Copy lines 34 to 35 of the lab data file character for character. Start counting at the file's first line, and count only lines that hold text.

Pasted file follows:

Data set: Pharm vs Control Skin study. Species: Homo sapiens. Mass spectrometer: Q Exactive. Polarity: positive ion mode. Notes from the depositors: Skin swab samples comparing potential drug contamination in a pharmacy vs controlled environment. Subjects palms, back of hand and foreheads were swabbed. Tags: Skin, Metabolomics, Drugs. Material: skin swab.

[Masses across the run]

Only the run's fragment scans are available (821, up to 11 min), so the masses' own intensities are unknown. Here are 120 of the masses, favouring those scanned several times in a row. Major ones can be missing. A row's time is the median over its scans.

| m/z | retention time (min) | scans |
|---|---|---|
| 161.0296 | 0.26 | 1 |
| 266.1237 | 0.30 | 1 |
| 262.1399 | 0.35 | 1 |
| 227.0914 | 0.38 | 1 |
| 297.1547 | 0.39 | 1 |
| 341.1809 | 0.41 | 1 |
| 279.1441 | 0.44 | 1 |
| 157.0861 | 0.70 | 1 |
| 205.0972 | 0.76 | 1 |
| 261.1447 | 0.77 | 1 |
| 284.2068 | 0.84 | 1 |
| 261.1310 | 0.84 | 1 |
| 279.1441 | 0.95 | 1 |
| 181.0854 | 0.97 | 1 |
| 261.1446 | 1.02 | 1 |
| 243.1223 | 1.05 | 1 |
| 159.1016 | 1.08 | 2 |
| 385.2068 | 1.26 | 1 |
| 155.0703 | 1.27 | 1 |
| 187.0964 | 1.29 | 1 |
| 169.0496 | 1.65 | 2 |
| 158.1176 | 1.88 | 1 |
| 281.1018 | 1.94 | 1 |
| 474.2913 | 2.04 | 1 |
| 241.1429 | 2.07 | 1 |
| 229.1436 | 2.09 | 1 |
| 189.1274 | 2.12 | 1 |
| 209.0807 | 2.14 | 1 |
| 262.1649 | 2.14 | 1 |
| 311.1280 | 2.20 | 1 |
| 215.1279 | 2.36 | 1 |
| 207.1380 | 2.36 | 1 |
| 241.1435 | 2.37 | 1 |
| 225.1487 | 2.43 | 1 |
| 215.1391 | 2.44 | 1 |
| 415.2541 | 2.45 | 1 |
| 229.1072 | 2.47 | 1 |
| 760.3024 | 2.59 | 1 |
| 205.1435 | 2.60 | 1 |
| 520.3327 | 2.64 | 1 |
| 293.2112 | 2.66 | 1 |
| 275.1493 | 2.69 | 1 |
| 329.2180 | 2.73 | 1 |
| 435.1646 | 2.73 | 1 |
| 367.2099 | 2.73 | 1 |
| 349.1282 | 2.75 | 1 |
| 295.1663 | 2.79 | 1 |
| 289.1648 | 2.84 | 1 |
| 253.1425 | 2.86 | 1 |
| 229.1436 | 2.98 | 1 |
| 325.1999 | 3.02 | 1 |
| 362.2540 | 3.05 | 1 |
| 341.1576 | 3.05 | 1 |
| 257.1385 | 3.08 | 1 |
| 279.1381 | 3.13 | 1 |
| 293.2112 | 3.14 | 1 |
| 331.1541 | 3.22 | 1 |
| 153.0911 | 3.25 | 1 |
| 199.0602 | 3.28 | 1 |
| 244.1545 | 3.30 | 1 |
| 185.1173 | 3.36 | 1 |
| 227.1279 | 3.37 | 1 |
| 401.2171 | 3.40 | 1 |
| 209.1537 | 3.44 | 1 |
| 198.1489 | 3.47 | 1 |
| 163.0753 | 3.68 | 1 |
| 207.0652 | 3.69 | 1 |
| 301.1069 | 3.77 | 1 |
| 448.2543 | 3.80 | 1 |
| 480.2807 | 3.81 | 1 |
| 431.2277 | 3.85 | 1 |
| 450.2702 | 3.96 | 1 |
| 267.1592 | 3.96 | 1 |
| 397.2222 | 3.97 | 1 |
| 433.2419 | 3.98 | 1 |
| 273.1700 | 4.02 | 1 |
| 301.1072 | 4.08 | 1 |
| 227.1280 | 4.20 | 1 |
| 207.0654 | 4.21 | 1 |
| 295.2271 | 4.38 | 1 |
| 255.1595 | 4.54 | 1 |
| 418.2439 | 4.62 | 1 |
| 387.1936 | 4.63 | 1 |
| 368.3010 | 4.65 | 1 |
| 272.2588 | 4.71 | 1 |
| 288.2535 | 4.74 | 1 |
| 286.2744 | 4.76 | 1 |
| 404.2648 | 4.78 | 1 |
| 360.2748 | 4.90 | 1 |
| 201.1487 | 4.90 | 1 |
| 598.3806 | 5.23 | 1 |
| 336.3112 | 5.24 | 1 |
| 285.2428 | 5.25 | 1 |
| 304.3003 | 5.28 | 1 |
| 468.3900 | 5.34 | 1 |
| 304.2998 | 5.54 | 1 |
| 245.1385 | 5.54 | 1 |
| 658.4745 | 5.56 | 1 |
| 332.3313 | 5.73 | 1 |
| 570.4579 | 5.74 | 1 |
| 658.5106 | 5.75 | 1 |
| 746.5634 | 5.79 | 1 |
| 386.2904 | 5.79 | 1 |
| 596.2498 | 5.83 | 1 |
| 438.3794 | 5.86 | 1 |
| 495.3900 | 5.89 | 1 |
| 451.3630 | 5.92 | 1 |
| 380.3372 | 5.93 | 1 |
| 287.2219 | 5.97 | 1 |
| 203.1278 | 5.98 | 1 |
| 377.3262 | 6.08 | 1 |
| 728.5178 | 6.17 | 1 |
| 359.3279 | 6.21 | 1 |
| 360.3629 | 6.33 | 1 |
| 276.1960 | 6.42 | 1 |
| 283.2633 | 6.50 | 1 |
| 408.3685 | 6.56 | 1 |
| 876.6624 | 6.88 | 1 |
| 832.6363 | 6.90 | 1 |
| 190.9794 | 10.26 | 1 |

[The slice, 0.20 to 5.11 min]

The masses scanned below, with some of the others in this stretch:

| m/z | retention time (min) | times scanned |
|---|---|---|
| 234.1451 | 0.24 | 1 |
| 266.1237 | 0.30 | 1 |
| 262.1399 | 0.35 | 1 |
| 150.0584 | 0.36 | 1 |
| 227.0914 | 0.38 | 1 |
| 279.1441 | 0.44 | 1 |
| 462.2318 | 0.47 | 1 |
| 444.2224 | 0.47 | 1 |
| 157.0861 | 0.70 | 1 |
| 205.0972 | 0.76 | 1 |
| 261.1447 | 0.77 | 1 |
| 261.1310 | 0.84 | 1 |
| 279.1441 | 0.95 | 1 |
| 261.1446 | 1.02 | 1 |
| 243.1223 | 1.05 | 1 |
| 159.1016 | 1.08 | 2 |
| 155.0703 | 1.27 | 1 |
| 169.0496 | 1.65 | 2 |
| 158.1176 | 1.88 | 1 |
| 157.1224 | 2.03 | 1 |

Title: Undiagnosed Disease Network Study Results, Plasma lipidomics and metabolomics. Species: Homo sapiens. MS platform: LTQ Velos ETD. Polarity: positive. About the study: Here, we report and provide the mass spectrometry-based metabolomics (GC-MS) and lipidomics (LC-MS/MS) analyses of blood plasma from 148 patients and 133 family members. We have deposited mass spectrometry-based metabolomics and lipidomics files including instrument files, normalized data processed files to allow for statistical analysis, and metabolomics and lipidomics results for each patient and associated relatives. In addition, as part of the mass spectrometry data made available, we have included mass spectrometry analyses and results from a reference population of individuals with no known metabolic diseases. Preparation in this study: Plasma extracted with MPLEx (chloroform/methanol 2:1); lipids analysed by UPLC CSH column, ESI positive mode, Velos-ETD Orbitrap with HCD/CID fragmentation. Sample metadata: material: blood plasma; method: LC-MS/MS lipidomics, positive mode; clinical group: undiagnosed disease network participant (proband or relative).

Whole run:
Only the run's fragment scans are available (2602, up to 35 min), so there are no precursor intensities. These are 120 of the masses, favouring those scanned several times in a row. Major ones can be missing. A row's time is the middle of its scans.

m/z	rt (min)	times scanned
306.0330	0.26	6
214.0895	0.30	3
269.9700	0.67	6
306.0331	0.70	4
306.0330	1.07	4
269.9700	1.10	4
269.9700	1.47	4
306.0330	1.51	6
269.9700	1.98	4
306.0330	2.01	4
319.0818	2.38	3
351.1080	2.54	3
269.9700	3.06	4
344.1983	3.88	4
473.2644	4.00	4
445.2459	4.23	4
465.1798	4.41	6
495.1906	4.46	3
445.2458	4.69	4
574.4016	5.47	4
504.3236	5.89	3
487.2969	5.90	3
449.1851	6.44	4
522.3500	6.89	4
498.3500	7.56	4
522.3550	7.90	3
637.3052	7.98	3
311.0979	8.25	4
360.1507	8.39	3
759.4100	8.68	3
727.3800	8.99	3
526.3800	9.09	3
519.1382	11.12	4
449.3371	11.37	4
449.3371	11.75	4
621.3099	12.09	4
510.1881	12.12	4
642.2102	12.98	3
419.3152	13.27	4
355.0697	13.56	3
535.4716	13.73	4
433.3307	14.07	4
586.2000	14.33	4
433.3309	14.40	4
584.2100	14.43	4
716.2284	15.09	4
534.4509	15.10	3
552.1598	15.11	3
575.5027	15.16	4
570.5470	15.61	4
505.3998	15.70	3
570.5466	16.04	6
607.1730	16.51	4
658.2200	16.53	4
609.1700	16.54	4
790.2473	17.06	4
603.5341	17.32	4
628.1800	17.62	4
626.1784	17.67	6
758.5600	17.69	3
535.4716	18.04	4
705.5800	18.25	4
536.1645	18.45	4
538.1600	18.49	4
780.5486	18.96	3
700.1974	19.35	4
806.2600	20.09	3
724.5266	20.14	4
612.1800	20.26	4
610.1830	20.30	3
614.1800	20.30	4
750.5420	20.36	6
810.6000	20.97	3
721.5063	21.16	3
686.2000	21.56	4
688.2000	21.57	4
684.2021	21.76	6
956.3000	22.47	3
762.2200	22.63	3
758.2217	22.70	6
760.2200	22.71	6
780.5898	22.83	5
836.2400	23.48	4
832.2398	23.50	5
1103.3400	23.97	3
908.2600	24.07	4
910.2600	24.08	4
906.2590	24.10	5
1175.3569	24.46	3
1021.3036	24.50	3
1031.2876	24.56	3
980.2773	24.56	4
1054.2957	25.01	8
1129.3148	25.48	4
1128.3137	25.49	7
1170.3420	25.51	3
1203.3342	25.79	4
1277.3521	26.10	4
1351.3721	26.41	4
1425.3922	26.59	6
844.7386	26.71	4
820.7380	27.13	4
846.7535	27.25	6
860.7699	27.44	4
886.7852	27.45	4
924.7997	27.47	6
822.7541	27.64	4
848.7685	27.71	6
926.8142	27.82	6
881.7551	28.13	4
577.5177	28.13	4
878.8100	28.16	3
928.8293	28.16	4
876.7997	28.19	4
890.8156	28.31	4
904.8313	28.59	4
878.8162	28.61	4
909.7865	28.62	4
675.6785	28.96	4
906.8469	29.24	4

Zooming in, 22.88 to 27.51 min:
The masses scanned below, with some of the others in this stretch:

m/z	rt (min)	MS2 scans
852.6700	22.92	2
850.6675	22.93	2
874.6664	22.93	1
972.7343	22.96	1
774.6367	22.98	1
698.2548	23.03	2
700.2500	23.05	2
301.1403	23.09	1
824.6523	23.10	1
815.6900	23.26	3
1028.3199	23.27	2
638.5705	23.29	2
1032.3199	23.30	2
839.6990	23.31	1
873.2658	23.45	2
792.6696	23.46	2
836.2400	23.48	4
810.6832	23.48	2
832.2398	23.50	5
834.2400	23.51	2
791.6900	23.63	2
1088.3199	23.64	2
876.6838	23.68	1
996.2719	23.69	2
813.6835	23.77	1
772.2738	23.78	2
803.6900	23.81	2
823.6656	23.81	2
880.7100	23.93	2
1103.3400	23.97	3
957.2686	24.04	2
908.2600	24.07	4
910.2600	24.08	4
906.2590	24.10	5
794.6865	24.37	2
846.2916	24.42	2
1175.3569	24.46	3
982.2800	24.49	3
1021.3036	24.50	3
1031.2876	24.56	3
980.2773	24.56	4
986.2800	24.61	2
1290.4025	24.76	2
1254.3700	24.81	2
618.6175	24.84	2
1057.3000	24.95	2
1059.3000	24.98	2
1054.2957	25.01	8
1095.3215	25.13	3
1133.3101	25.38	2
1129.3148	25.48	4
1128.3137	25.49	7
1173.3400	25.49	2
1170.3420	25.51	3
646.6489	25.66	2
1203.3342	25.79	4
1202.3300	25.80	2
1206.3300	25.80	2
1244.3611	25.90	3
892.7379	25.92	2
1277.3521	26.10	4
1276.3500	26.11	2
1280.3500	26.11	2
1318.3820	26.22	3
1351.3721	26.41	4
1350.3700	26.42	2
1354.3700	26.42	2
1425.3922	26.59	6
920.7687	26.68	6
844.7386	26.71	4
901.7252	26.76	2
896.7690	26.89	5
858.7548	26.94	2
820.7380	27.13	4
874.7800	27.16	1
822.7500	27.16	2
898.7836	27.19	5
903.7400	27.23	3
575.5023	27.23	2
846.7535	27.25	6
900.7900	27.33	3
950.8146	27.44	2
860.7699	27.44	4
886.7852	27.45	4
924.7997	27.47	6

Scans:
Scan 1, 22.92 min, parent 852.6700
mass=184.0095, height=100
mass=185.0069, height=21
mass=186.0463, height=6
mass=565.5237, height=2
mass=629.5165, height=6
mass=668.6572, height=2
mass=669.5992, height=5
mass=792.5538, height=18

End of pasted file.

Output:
| 262.1649 | 2.14 | 1 |
| 311.1280 | 2.20 | 1 |